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Bromley Council agrees to council tax hikes
BROMLEY Council will increase council tax for the first time in two years, it has been announced.
The hike of 1.9 per cent comes despite a continued offer of government money to freeze bills, and will amount to a rise of £15.04 per annum, which is 29p per week for a band D property.
The proposal by the conservative-led council went unopposed by the Liberal Democrat and Labour groups at a meeting of full council.
Council leader Councillor Stephen Carr said: "In setting the council’s budget for 2013-14, we have consulted with and listened to our residents and adapted our budget proposals to meet their expectations and priorities.
"Most importantly, we are maintaining front line services whilst minimising the burden on residents at a time when the country finds itself in a very difficult financial position.
"We believe our approach gives long-term financial stability to the council and allows us to address issues and service demands, which cannot be met through short term gimmicks and freezing the council tax without identifying ongoing funding."
Bromley Council receives the second lowest level of government funding compared with most London Boroughs - £264 per head of population compared to the highest funded borough, Hackney, which receives £964 per head of population.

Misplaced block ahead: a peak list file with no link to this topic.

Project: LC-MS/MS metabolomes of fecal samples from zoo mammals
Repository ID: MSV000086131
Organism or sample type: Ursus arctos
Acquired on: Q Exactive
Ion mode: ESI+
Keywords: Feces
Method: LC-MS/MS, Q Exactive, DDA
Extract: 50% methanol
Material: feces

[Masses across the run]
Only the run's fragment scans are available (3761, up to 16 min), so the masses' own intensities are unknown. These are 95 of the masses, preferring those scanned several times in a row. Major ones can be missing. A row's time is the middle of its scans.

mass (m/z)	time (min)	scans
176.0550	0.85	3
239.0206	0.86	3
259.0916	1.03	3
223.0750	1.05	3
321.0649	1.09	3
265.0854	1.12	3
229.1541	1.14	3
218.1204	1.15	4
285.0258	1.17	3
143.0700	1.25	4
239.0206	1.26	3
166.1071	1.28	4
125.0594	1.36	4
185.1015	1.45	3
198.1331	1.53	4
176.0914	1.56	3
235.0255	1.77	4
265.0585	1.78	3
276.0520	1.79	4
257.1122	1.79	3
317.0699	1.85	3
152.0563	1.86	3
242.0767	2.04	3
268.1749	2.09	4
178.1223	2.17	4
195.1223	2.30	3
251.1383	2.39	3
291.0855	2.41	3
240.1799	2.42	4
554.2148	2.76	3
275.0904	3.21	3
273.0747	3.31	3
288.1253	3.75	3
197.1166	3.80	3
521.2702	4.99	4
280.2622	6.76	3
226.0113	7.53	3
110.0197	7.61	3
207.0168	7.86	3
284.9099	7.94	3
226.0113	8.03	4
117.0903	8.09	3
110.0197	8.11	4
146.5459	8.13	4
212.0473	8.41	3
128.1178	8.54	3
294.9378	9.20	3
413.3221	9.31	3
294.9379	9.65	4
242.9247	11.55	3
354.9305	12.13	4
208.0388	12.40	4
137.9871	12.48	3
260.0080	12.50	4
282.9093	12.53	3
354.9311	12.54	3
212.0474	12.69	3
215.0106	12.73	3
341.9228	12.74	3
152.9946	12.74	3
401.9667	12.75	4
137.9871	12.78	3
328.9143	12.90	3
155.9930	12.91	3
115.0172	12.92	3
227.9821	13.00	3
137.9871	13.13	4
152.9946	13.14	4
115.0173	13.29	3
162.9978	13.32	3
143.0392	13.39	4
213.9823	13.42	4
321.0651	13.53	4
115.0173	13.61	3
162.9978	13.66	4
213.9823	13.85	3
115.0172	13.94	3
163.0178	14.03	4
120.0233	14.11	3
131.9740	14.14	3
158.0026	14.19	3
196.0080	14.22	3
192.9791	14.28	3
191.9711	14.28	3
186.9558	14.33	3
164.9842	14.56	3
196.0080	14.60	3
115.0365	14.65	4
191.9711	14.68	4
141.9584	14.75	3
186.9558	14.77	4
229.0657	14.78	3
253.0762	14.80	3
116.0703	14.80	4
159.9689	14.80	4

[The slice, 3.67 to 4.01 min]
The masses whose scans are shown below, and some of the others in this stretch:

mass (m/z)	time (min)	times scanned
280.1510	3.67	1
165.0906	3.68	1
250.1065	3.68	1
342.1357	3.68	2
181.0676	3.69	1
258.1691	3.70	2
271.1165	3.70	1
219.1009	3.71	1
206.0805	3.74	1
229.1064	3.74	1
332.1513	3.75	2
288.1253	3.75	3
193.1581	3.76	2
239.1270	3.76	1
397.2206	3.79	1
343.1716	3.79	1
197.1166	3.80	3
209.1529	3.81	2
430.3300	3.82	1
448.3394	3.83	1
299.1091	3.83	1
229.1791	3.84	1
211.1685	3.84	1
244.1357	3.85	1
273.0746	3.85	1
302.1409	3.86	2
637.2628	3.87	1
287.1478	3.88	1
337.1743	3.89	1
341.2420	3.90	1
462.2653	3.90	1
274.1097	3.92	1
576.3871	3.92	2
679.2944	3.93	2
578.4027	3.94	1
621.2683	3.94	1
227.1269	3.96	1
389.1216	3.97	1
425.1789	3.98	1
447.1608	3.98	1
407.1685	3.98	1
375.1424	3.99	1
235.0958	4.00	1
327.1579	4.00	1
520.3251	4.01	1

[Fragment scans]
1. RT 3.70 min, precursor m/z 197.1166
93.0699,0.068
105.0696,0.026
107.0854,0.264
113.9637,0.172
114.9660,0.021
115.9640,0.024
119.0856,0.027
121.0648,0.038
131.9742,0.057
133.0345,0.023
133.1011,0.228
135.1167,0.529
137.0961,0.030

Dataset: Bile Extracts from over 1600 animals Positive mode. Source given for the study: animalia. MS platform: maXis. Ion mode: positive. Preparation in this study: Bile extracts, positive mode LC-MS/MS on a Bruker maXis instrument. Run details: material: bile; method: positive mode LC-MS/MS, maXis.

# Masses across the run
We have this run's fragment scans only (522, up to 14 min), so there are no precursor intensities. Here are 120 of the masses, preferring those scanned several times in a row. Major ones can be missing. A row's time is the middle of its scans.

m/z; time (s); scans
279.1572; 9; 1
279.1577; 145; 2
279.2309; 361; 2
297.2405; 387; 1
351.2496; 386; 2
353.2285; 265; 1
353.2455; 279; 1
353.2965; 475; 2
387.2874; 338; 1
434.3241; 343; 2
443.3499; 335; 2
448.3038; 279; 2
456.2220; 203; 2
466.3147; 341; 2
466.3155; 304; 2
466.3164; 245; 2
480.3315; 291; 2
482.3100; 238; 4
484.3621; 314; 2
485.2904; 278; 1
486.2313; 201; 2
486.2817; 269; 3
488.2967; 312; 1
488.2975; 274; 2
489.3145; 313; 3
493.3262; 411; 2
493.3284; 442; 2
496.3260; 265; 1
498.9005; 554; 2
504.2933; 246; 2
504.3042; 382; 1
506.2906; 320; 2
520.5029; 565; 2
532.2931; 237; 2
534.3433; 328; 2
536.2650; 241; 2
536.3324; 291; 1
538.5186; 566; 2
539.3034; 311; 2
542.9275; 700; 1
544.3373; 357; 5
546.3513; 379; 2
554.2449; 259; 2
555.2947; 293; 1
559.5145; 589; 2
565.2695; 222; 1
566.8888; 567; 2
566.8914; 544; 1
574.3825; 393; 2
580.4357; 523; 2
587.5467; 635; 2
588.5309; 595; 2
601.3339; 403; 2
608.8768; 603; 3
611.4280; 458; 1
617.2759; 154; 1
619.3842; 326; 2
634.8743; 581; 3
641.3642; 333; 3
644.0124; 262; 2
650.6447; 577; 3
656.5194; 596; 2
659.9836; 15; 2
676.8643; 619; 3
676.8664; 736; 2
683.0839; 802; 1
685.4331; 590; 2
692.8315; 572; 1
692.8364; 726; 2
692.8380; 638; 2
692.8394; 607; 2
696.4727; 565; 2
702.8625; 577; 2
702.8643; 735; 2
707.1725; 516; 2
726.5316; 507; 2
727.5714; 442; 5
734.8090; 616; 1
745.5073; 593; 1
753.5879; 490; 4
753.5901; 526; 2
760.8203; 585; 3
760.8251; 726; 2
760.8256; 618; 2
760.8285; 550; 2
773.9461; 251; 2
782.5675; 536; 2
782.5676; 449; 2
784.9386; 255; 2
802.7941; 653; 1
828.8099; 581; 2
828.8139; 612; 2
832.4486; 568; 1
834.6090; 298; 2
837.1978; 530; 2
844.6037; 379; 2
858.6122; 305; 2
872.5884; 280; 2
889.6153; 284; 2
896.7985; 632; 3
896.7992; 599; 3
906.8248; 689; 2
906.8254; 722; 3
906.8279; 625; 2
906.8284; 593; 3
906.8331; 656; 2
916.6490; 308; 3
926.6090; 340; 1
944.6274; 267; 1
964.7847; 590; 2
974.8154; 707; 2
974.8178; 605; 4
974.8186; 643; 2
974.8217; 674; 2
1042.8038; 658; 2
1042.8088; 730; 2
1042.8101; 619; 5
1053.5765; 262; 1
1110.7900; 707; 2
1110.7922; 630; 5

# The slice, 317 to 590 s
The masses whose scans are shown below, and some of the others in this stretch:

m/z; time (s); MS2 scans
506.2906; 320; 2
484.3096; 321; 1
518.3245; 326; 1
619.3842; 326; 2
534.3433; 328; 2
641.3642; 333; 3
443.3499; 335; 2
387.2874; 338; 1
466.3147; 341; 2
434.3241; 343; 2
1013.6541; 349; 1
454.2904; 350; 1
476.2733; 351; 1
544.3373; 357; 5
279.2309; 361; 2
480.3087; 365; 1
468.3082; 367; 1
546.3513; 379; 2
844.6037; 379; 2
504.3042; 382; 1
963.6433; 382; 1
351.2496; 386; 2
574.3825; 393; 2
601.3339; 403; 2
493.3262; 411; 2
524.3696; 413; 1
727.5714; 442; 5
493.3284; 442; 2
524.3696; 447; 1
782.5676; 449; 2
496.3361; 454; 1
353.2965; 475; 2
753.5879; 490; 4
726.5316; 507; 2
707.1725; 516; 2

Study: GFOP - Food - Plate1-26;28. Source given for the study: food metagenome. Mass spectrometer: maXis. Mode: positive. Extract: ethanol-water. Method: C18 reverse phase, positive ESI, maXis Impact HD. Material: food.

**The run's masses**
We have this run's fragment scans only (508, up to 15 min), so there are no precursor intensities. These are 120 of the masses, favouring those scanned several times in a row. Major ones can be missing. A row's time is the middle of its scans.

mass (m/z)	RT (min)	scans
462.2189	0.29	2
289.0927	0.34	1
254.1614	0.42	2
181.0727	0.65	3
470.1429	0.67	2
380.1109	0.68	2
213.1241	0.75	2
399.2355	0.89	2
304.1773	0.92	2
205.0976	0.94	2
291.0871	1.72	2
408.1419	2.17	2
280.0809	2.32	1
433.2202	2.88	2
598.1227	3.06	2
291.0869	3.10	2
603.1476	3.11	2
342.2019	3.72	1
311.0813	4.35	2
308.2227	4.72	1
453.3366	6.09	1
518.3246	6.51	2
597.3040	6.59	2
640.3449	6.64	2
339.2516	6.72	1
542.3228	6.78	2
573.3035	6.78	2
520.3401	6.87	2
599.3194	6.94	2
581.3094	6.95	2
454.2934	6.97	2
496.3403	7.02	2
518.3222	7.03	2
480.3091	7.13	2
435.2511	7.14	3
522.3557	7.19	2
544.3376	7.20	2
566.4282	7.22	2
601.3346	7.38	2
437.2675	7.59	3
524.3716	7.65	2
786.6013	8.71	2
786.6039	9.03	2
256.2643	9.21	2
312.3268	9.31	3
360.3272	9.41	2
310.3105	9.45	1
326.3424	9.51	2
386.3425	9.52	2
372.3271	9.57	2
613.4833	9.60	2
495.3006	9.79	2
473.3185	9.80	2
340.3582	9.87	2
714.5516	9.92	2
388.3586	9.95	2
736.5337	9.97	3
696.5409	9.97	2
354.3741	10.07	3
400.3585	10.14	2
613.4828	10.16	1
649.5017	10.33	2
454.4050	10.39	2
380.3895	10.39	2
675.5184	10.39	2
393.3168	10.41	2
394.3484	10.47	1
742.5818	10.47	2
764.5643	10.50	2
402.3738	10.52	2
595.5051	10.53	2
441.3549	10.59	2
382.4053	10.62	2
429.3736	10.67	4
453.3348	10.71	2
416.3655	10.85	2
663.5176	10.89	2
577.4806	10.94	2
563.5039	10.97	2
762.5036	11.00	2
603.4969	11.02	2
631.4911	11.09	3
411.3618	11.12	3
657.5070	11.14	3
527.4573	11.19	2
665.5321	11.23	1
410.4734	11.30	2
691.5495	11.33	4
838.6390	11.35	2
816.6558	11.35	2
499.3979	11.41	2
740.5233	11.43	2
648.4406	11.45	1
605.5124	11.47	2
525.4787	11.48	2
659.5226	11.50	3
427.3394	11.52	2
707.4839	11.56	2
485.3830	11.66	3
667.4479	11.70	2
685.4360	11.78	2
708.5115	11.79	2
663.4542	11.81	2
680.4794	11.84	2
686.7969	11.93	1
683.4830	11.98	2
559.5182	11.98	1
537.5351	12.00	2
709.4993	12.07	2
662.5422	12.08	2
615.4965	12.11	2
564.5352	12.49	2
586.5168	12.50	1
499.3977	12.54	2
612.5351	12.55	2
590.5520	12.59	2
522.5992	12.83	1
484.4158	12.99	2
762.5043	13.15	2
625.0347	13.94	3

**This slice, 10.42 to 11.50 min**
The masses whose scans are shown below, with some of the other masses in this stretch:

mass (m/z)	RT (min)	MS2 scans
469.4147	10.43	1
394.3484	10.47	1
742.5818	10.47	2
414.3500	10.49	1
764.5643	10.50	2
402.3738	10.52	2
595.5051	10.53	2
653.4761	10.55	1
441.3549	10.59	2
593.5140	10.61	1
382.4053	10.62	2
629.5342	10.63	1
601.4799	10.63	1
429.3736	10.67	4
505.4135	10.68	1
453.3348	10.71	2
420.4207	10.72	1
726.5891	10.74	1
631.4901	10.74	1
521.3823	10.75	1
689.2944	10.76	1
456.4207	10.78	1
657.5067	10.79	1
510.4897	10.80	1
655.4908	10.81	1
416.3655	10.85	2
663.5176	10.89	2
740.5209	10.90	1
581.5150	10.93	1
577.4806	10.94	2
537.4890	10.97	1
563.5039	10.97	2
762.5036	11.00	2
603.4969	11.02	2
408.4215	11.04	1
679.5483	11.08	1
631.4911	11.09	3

And despite the small rise in council tax the borough continues to have the lowest council tax in outer London, based on figures from the Office of National Statistics.
Speaking at the meeting last Wednesday (February 27) Labour group leader Councillor Peter Fookes said: "The key facts are that whilst nobody likes having to pay council tax, it is the price that we pay for living in a civilised community where the vulnerable are looked after."
Labour councillor John Getgood added: "Given the position you (the council) have manoeuvred this borough into, you probably had no option but to make this year's council tax increase.
“But more realistic budgeting from earlier years might have made this unnecessary."
The budget for the forthcoming year was also set at the meeting, with an alternative budget by the Liberal Democrats, placing an emphasis on older people's day care, rejected.